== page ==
In this eighth part of our mini-series on climate science, we tackle the subject of ice and melting, and how much sea-level rise it may produce. What if that viral story about a starving polar bear may not even have been accurate? What does it really mean when we say that a worst-case climate model projects 11 feet of sea level rise, and is that even a plausible scenario? What does it mean to say that sea ice is melting at the fastest rate in 1,500 years? How much sea level rise might actually result from ice shelves breaking off? And how can we relate the latest studies on melting glaciers and ice caps to degrees of global warming or meters of sea level rise? These aren’t easy questions to answer, but our guest in this episode has about as good a shot at answering them as anyone. His nuanced and deeply informed view of what’s happening to our glaciers and ice caps in this 90-minute interview is refreshing, thoughtful, and provocative, and offers an educational counterpoint to the usual simple projections of climate doom.
In this seventh episode of our mini-series on climate change, we explore what carbon budgets really mean, and what they indicate about the pathways that might allow us to keep global warming below two degrees C.
Amid all the unavoidable uncertainty in modeling warming and the effects of our actions, what do we really know about how much warming we might see in the future? If it turned out that our carbon budget is larger than we used to think it was, would that change our policy direction? And which policy paths should we advocate?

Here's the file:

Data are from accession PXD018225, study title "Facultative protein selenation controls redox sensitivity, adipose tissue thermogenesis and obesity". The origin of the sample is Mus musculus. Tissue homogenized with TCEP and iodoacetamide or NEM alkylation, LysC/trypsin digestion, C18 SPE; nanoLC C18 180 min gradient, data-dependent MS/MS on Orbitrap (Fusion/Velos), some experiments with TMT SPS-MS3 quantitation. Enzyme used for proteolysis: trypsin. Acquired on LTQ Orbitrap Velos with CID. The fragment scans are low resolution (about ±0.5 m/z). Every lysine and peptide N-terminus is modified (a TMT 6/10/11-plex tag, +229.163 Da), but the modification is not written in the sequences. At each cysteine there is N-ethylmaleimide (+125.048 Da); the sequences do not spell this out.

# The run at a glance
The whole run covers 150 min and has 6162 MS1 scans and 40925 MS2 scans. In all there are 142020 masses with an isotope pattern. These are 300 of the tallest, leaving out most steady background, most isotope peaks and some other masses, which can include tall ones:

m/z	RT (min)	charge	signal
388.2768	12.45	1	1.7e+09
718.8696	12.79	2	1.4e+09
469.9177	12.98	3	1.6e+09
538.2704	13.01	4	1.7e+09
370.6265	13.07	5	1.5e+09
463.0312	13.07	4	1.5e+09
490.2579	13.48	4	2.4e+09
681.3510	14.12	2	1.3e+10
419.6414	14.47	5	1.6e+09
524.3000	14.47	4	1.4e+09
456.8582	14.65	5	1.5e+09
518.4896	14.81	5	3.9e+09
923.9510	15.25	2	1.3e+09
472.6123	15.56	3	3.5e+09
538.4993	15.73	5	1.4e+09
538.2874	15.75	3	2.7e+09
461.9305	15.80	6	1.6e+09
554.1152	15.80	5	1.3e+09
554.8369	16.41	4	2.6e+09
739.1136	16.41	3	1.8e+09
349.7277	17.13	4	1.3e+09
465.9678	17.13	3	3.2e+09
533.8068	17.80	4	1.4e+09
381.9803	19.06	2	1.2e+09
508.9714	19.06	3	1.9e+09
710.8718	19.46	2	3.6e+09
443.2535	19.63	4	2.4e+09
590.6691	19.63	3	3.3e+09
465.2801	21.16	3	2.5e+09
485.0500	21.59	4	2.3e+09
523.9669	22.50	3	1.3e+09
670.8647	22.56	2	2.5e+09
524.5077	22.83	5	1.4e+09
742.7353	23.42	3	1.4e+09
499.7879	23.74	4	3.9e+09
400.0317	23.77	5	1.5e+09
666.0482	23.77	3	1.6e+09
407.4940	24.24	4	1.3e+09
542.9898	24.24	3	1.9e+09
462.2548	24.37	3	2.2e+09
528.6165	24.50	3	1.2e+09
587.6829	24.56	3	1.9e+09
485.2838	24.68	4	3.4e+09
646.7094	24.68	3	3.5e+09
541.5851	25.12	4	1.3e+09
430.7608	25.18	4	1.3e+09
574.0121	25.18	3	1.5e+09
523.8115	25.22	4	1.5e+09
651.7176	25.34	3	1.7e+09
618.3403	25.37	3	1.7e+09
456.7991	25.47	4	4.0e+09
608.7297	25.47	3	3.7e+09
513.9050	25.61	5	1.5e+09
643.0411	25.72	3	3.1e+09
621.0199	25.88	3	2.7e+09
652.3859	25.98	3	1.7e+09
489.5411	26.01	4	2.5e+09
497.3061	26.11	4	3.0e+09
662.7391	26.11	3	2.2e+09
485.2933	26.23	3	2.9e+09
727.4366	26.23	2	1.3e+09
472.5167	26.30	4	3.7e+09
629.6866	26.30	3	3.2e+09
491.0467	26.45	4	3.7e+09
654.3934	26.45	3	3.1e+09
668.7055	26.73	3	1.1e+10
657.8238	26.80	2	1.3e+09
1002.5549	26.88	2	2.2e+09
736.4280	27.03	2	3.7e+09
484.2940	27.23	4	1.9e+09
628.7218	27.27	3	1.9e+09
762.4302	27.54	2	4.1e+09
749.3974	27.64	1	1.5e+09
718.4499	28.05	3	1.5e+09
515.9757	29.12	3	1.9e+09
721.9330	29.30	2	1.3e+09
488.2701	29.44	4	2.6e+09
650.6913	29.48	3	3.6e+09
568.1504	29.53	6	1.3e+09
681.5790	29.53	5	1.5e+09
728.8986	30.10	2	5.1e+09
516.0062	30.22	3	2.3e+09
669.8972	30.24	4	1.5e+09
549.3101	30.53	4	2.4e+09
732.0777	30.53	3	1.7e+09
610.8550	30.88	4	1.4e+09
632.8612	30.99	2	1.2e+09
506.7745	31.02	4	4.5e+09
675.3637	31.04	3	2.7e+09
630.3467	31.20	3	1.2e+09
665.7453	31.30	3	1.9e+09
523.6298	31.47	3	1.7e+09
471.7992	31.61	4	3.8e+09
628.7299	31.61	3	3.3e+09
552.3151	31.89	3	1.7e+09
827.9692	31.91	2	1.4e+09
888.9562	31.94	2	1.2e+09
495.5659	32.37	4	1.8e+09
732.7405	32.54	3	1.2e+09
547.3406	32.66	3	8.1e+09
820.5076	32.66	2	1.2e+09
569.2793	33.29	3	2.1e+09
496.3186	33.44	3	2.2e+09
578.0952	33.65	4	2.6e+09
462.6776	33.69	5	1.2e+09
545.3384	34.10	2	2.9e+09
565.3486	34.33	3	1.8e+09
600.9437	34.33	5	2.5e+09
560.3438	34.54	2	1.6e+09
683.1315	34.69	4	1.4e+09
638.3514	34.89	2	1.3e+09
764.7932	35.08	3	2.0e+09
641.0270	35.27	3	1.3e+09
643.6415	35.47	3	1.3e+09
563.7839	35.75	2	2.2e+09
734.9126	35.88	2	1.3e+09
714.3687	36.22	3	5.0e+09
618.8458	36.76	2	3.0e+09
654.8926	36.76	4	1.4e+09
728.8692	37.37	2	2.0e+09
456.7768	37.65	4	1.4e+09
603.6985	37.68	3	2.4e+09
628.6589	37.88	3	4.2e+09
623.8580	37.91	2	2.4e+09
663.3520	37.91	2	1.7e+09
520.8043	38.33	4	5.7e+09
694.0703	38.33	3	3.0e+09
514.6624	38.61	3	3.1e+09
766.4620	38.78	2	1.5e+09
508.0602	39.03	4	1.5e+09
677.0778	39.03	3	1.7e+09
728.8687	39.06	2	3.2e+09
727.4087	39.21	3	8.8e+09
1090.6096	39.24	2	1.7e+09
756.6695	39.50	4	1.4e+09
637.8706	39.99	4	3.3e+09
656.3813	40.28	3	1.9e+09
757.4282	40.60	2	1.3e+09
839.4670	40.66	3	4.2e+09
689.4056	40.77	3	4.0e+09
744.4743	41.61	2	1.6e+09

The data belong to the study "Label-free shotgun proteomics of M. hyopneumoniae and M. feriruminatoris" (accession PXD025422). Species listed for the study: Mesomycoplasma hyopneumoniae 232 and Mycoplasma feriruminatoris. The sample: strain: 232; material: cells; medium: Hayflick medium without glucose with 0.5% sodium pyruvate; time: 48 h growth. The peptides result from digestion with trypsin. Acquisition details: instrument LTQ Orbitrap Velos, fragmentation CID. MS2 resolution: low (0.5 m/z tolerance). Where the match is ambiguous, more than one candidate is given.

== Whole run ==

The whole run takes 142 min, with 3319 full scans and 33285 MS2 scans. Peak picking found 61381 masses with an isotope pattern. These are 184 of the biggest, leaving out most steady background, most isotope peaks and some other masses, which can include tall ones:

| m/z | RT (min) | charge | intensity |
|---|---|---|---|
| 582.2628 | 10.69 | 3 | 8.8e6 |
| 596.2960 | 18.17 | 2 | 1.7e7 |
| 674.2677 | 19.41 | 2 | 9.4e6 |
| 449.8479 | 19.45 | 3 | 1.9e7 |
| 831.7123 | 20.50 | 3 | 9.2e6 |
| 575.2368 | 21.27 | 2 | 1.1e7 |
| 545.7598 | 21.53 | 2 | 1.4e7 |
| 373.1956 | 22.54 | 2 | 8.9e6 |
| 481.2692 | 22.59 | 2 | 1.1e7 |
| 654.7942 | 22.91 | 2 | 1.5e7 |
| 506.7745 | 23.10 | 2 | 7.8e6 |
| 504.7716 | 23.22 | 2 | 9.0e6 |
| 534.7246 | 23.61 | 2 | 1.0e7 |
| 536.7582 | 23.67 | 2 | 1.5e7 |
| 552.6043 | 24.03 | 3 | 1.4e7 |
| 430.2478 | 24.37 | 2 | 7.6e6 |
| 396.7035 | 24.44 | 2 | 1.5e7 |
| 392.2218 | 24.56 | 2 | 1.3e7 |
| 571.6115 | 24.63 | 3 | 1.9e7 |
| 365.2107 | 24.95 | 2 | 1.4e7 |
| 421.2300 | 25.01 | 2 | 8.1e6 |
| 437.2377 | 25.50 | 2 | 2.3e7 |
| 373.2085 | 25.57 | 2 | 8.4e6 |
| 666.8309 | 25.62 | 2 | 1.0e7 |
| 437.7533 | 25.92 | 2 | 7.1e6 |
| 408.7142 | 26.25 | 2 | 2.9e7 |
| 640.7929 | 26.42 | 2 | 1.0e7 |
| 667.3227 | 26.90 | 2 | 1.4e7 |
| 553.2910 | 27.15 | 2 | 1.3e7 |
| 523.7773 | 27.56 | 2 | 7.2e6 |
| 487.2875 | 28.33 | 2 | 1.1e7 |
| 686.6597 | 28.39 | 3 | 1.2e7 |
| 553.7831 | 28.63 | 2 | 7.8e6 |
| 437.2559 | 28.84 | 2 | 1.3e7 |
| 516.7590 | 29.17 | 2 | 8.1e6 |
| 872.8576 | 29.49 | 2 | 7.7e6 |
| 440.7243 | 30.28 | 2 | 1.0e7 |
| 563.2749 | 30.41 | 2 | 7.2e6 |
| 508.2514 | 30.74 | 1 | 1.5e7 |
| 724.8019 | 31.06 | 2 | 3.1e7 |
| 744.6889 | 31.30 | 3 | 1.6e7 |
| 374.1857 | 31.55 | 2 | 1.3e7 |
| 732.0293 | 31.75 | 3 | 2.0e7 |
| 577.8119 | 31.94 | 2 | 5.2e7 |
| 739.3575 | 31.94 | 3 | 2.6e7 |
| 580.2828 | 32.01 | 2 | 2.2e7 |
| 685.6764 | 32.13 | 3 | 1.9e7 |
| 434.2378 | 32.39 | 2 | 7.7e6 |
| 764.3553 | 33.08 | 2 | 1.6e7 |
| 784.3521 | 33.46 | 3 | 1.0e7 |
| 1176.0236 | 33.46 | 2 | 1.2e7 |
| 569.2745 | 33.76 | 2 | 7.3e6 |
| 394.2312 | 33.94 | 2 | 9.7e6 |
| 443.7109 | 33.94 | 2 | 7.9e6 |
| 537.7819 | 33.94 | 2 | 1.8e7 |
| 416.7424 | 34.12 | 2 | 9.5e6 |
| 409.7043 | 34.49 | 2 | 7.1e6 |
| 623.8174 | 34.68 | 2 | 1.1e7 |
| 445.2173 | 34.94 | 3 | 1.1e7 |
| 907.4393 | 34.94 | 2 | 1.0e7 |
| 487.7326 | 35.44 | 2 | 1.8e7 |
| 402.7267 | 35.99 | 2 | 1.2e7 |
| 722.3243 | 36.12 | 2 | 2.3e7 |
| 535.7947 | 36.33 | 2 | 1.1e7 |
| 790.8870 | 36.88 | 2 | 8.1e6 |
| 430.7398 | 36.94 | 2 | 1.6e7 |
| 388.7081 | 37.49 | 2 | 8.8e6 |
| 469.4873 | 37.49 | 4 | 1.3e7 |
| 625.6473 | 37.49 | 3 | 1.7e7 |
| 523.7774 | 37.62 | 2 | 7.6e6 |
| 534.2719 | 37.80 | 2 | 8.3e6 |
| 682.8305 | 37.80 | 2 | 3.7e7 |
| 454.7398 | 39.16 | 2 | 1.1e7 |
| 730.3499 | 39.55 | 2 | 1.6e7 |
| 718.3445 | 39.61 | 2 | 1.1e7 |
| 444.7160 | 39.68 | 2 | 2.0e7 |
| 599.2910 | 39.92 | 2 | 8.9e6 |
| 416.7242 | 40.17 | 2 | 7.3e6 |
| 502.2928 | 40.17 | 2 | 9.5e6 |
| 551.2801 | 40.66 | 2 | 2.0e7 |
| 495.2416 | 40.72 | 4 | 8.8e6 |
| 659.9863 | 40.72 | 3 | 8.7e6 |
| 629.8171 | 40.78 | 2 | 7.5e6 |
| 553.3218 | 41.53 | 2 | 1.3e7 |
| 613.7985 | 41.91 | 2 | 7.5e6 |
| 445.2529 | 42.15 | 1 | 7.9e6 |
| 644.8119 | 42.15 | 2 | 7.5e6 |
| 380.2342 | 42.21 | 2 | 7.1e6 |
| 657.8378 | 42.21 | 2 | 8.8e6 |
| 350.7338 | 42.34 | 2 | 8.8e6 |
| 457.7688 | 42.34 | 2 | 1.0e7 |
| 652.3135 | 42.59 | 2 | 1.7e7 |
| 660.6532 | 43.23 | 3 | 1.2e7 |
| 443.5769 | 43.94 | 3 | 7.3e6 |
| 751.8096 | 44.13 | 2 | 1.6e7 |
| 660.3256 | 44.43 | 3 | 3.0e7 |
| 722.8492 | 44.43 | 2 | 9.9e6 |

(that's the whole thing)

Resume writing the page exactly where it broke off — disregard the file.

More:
Our guest in this episode, Dr. Glen Peters, is a veteran researcher on climate change whose current research focuses on the causes of recent changes in carbon dioxide emission trends at the global and country level, and how these changes link to future emission pathways consistent with global climate objectives. And after listening to this nearly two-hour conversation, as well as our previous six episodes on climate science, you will have a much better idea of how much warming we may yet expect!
Modeling the future of our climate is a complex task that not too many people understand. What do we know about how the Intergovernmental Panel on Climate Change (or IPCC) modeling actually works? Why has the modeling community decided to model emissions separately from socioeconomic scenarios? When we hear that the RCP8.5 emissions scenario is considered a “business as usual” scenario, what assumptions are we making about all that business? And are those assumptions reasonable? Is there a climate scenario that represents an optimistic view of energy transition over the coming decades? And if so, what does it assume about the energy technologies that we will switch away from, and switch to?